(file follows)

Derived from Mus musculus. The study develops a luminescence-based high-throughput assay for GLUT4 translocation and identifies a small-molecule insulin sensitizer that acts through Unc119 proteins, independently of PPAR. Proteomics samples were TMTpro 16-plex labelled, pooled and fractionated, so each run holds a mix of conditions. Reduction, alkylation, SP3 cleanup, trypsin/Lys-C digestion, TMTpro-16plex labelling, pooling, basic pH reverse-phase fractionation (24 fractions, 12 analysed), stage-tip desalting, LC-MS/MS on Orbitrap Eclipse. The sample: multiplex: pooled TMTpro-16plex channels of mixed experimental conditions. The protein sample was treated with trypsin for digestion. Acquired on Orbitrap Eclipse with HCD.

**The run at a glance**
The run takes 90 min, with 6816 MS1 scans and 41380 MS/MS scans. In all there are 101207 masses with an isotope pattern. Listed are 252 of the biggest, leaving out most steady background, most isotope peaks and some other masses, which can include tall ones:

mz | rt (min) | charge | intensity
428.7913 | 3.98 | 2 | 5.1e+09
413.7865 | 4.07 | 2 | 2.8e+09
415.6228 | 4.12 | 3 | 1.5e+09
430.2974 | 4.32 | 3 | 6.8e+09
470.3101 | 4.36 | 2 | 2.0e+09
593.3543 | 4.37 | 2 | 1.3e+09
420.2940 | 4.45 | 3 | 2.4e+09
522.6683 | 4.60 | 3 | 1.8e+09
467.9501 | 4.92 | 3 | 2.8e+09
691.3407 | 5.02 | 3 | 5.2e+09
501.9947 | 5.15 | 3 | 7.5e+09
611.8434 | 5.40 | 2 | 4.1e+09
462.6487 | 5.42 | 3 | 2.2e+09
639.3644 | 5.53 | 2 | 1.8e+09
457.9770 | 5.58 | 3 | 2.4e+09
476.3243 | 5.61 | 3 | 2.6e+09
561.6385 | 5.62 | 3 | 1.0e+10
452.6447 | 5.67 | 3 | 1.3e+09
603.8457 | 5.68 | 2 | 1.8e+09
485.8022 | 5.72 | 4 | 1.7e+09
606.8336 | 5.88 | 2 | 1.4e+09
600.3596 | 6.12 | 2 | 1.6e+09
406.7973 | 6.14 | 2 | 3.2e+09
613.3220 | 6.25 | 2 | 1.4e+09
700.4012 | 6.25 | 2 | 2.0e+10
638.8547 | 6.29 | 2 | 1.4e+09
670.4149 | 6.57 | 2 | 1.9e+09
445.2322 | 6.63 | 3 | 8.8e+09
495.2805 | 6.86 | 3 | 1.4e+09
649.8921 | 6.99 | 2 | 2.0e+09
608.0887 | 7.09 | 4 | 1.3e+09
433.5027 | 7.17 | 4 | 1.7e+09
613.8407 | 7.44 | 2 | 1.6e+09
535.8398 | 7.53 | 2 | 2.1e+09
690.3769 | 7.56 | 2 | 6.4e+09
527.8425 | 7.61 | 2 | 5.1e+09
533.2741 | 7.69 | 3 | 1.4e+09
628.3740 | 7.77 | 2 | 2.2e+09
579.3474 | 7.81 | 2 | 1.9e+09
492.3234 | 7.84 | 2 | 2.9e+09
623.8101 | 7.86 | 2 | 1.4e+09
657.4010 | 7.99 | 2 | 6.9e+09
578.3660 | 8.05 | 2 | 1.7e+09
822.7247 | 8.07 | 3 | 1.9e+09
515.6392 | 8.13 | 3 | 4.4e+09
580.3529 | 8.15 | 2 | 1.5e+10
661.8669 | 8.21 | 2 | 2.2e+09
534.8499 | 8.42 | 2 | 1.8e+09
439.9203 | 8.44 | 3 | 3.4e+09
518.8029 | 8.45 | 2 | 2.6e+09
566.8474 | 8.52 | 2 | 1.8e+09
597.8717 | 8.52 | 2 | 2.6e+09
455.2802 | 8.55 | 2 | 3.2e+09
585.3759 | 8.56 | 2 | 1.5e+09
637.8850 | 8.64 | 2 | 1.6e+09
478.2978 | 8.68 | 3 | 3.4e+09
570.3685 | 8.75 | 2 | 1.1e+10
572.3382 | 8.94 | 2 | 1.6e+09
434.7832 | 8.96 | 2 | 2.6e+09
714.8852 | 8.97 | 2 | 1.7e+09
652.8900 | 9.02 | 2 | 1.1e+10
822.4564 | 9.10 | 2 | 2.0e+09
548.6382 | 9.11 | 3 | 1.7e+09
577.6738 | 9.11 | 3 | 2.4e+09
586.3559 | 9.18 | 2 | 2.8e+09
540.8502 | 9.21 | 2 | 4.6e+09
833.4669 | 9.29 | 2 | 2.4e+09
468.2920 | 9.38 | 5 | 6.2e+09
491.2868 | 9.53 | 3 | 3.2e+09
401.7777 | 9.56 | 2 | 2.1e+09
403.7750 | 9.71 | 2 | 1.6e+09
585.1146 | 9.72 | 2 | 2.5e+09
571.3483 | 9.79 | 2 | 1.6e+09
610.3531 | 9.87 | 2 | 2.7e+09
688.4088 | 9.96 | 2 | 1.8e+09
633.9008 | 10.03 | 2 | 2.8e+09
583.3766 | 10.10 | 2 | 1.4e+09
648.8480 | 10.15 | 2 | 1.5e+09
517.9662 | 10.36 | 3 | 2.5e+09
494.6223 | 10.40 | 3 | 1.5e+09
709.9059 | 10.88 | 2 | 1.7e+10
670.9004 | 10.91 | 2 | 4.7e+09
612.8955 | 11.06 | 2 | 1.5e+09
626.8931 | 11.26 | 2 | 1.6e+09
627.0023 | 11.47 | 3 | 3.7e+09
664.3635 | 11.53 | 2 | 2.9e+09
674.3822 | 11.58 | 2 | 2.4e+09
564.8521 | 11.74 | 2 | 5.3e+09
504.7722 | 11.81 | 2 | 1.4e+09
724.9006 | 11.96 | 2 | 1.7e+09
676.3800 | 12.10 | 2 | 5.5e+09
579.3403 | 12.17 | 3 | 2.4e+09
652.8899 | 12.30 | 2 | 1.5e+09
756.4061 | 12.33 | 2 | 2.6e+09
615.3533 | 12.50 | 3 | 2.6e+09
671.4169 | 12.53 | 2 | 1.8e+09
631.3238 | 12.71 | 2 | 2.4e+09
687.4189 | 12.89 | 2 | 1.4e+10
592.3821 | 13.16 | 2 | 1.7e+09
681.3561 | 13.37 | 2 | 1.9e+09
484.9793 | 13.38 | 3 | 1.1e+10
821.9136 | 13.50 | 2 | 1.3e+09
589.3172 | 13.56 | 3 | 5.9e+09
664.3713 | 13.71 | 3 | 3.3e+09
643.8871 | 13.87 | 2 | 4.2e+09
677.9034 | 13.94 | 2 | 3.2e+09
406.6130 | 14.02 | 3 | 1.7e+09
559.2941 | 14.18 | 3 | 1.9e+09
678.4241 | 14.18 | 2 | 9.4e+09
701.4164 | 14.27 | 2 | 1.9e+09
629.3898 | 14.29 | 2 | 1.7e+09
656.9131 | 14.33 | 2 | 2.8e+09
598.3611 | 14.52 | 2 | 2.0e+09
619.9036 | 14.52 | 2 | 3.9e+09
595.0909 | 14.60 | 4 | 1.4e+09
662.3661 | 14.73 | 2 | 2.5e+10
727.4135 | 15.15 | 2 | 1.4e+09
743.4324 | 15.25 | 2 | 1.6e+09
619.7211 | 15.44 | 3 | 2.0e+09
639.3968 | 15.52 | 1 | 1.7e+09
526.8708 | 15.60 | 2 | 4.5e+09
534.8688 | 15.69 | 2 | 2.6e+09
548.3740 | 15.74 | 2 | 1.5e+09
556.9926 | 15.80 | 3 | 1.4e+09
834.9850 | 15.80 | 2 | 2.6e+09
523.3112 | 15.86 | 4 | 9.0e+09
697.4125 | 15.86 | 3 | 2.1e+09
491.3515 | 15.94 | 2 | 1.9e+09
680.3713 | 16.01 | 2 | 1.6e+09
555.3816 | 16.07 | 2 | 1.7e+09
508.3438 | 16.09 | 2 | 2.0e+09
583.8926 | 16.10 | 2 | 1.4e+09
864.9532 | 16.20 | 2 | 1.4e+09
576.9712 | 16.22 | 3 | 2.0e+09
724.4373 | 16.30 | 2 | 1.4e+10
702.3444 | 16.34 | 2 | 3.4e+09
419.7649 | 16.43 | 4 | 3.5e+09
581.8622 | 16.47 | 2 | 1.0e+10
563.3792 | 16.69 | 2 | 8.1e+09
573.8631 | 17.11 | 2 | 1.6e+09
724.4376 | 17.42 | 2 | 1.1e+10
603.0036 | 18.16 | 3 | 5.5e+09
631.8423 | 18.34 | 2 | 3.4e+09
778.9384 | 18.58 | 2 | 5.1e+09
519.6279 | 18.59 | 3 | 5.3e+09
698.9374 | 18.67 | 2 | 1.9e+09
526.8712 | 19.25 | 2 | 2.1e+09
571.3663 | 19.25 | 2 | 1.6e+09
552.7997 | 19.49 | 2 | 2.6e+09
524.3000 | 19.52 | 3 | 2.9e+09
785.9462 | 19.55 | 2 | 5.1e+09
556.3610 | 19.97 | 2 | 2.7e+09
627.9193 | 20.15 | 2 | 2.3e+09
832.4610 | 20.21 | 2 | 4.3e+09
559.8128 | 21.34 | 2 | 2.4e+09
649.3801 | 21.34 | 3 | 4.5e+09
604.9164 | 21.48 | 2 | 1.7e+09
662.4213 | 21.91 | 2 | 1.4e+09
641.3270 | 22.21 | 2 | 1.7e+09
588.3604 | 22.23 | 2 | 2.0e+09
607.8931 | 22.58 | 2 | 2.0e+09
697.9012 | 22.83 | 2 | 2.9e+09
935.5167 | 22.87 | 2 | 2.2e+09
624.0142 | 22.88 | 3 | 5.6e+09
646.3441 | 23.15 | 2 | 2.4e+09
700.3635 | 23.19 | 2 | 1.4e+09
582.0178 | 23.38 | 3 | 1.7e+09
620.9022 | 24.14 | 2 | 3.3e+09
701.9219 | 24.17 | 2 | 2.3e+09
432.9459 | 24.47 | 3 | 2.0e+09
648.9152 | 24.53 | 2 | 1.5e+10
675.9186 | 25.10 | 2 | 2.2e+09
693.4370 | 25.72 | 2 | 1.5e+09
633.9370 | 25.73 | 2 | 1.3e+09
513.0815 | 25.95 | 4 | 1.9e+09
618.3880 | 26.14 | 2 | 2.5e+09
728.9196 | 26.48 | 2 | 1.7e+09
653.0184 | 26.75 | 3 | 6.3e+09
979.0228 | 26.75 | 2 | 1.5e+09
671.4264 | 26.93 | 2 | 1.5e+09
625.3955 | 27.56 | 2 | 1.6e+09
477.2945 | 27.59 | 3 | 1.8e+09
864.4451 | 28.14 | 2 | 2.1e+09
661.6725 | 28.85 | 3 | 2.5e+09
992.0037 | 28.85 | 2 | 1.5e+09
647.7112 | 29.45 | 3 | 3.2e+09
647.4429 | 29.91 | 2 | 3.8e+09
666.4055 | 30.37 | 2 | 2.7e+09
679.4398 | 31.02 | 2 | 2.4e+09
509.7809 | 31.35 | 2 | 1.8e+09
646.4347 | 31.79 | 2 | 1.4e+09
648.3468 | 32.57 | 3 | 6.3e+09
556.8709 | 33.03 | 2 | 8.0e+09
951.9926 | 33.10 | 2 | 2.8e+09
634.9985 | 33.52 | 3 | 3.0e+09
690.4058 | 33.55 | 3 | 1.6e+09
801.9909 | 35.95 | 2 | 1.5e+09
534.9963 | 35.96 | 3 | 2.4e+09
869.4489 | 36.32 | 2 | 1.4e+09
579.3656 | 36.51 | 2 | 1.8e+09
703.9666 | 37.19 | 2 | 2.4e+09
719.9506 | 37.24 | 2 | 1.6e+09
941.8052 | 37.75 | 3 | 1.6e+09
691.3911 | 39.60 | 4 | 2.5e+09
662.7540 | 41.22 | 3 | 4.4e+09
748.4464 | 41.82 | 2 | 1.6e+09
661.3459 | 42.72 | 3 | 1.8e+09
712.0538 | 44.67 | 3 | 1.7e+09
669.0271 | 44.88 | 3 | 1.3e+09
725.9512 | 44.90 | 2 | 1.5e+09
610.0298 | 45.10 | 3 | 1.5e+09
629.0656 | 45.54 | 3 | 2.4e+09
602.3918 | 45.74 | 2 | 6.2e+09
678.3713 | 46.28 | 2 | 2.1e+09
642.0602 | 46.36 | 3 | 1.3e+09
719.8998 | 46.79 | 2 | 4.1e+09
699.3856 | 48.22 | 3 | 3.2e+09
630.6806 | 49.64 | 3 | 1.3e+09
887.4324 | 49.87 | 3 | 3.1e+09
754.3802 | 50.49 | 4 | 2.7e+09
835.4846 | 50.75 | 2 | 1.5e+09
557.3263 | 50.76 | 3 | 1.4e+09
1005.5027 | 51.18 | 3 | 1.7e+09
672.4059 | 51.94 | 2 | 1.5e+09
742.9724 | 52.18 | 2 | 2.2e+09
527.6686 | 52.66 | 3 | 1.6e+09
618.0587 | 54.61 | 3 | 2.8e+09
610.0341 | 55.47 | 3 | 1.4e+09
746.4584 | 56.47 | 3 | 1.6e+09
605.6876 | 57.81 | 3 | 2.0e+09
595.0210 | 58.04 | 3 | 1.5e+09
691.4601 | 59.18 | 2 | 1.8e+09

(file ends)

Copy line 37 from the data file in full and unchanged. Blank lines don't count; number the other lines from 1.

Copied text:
613.8407 | 7.44 | 2 | 1.6e+09